Tattoo Artist @hektattoo
Valdez, a Huntington Beach-based tattoo artist, is the man behind one of Roy Choi’s earliest tattoos— a spring onion on his forearm that Valdez inked about seven years ago. “I met Hek in the Kogi line,” remembers Choi, who parked his Kogi taco truck outside Valdez’s shop, The Tattoo Gallery when the truck was in its early stages. “Ever since then I’ve being seeing him for most of my tattoos and, beyond being my tattoo artist he’s just become a really good friend,” says Choi.
Tattoo artists and chefs have a lot in common, explains OBlaney, also known as Charlie Coffin, a tattoo artist whose neck, arms and face are covered in striking graphic ink. “We’re both in the zone for hours,” explains OBlaney “and we have to be fully committed and be able to lose ourselves in your work.” OBlaney works at The Tattoo Gallery in Huntington Beach along with Hector Valdez, who was once his apprentice, frequents Choi’s restaurant A-Frame. “I love his food because I know what to expect,” says OBlaney. “It’s gonna taste good and it’s gonna make you feel good.”
For Weissman and Choi it’s all about the family connection. “Her mother is my shaman,” says Choi, and Weissman, a graphic designer, artist and illustrator, created the logo and packaging labels for Mommy Sauce, a line of authentic Korean sauces created by Choi’s mother. Weissman also designed the illustrated mission statement for Choi’s LocoL restaurant, which includes assertions such as “we listen” and “we communicate” and, of course “we are family.”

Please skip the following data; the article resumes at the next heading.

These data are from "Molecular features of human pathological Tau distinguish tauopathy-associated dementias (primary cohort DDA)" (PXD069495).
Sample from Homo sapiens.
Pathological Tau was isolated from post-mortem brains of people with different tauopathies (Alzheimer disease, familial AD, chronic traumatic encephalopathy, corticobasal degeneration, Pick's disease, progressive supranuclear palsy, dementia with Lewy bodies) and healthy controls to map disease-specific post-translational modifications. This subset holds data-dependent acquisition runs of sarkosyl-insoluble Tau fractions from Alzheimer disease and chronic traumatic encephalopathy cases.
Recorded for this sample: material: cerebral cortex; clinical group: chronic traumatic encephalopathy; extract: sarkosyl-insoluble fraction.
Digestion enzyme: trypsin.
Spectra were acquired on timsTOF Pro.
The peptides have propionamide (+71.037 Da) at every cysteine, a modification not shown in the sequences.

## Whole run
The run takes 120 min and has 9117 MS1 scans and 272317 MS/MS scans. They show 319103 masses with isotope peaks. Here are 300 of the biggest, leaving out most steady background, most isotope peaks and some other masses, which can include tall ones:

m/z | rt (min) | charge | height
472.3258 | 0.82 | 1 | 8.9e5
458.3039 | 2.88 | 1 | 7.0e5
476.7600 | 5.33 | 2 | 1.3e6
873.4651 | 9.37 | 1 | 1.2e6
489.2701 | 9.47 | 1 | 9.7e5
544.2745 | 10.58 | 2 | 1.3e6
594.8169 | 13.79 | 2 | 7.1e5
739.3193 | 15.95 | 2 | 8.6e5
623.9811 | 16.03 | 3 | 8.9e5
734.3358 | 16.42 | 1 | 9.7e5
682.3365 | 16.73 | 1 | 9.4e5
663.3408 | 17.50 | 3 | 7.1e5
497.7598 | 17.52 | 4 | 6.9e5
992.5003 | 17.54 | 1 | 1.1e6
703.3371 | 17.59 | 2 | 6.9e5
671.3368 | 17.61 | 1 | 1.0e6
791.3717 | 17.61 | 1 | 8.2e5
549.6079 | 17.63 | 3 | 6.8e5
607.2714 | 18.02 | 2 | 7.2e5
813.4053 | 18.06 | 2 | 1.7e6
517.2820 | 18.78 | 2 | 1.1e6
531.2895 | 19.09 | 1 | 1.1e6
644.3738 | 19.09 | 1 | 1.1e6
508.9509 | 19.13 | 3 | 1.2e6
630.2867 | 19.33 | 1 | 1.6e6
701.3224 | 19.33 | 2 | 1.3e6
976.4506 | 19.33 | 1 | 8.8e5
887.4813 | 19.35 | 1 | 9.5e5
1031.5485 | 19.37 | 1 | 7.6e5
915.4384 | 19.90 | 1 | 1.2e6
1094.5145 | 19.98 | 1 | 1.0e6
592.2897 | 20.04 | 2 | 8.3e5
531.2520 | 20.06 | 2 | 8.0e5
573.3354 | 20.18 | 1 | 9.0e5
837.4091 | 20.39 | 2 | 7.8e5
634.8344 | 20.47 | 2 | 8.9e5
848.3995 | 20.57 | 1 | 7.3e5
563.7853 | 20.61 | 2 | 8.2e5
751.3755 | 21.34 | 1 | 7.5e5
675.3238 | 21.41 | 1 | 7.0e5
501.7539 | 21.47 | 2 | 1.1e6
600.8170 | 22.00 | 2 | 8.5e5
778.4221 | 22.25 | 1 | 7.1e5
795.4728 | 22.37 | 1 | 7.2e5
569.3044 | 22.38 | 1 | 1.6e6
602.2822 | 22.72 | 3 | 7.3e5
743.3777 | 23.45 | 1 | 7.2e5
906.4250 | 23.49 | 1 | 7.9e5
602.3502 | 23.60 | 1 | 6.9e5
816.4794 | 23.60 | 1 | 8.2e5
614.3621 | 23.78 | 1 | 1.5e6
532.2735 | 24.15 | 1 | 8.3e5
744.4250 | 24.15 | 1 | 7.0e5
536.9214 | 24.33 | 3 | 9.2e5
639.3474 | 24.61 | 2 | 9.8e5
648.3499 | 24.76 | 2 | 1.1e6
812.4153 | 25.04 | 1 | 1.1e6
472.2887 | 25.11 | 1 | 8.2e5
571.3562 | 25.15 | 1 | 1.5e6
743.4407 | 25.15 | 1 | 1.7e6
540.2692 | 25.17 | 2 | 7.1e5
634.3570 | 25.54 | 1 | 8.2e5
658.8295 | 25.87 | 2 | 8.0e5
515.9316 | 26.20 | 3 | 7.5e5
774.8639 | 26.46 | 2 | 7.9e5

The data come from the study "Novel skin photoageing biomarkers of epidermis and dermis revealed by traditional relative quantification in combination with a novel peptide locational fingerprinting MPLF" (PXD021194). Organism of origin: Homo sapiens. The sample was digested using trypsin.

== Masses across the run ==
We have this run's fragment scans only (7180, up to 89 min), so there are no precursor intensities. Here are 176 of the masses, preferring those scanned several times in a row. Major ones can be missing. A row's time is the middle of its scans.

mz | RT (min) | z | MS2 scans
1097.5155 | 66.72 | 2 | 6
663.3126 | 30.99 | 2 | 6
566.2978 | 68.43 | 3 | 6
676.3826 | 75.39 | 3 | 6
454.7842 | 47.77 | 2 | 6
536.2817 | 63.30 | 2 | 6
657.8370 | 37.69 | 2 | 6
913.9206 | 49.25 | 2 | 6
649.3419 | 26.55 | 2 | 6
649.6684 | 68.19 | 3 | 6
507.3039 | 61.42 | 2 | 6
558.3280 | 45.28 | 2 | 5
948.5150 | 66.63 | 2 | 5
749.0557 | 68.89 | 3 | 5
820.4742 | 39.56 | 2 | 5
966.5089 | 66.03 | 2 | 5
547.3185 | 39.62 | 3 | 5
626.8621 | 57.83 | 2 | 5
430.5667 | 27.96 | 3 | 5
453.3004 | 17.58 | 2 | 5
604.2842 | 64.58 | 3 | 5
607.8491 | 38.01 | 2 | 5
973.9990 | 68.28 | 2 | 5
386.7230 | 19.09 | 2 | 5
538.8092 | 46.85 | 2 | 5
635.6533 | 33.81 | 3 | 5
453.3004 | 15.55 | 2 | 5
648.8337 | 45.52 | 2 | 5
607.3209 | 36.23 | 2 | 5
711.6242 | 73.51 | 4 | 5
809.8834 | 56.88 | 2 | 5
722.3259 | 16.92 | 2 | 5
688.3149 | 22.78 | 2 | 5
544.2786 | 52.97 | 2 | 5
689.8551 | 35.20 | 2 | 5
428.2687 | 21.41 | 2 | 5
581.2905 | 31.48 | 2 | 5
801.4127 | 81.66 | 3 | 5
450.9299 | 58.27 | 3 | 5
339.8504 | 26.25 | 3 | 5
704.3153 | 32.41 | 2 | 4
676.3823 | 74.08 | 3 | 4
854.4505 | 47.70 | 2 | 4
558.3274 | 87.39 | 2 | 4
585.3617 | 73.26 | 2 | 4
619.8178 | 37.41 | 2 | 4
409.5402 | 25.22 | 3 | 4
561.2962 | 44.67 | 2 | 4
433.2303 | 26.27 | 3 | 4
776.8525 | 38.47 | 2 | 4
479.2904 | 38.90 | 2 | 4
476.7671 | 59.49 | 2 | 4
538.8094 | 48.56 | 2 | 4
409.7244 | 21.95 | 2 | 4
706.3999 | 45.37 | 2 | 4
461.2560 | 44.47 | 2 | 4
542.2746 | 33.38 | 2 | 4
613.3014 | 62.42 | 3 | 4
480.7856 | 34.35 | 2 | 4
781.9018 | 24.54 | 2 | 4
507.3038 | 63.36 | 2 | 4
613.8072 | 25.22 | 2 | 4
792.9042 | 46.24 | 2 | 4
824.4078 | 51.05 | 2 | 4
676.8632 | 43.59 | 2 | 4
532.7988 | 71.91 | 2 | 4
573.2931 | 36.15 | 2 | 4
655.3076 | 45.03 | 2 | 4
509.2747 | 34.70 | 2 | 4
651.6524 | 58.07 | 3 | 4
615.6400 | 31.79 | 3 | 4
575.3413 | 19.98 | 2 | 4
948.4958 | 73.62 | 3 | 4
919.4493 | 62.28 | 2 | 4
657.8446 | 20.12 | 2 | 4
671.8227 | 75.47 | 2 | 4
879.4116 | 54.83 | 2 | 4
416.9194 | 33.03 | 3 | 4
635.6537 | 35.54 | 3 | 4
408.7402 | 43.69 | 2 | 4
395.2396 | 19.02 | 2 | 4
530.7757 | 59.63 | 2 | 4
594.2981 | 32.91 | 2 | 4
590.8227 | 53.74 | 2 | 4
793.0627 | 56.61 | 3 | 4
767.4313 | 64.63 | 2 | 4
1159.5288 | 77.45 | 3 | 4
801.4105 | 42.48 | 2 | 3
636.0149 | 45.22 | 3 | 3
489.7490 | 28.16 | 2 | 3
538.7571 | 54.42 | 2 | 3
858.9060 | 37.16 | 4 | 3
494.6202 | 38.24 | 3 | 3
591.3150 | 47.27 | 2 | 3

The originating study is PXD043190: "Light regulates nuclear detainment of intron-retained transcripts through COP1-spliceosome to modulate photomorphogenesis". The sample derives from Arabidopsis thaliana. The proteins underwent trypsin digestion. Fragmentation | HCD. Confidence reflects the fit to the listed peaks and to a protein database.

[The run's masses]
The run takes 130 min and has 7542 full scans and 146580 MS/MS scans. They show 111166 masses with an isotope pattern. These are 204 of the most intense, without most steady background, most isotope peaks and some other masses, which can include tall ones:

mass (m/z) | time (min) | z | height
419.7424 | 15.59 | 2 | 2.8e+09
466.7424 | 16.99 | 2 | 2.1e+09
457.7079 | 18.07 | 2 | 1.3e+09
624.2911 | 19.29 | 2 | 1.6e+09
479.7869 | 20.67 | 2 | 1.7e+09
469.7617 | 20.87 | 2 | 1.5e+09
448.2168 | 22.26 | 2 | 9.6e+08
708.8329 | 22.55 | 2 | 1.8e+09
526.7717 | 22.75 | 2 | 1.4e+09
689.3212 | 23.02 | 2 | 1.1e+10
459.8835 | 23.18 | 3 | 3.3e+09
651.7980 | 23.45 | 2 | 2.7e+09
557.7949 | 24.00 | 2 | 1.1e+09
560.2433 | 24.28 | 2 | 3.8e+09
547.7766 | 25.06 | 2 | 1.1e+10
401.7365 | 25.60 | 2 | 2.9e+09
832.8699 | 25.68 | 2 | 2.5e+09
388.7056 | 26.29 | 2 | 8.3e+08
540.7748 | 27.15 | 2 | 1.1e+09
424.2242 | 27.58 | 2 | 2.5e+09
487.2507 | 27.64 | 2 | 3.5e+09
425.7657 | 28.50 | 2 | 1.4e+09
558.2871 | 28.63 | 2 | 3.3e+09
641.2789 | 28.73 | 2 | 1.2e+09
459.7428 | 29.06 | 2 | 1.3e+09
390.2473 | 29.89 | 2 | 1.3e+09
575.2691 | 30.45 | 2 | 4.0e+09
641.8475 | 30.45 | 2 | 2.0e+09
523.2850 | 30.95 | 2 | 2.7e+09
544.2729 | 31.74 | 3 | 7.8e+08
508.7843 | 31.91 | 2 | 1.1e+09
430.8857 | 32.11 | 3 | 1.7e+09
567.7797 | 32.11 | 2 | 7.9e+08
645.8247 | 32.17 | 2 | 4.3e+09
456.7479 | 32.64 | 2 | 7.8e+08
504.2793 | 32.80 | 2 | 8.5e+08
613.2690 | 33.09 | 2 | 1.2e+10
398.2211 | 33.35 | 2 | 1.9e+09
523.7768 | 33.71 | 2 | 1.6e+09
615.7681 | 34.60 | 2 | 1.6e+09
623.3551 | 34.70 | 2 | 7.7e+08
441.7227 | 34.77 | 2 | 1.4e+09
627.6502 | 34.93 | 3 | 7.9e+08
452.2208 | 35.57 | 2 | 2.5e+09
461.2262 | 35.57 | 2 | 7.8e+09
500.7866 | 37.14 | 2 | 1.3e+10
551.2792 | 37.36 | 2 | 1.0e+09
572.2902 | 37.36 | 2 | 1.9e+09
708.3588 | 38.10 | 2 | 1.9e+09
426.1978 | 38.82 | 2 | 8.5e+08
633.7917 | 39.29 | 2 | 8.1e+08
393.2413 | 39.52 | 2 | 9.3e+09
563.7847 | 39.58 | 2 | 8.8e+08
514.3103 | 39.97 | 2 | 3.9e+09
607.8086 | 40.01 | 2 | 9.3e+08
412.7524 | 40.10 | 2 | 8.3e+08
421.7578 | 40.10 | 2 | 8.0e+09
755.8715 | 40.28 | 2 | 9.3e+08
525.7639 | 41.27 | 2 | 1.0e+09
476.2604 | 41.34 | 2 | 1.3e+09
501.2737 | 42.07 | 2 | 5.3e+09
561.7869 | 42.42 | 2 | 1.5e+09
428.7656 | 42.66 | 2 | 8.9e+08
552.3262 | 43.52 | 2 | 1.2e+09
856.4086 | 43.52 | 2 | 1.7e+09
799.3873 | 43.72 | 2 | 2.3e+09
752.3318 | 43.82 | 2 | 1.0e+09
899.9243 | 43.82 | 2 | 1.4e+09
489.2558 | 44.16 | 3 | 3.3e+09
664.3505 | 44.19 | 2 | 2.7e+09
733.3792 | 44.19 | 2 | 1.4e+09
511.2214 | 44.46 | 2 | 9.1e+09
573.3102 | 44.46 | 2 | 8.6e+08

Marketing & PR Manager, Eat at Pot
Choi always has a handful of different projects going on at any given time. “You can be pulled in so many directions,” says Choi, which is why he created what he calls “the buoy system.” “Sometimes you’re swimming in the ocean and you think you’re in the same place you started but you’re not because the currents have pulled you some place totally new.” Figueroa, who works on Choi’s Eat at Pot project at The LINE LA hotel, “is someone who fights for the buoy,” says Choi. “She’s a fierce ball of energy and she’s trustworthy—you need people like that on your team.”
Choi’s music influences run deep and he often talks about his cooking in musical terms. “I’m kind of like a DJ who knows how to get the crowd to move,” he says of his improvisational style in the kitchen. “I have to know exactly what the environment needs in that moment and respond to that.” So, it’s no surprise that he has included Manno, aka DJ Zo, in his work family. Manno deejayed the opening of LocoL and both anniversary parties, and now he’s the Resident DJ at The Line, where he spins twice a month. “He’s a super talented homie and he knows how to move a party,” says Choi of Manno. The respect goes both ways: “Roy serves the absolute best version of everything,” says Manno.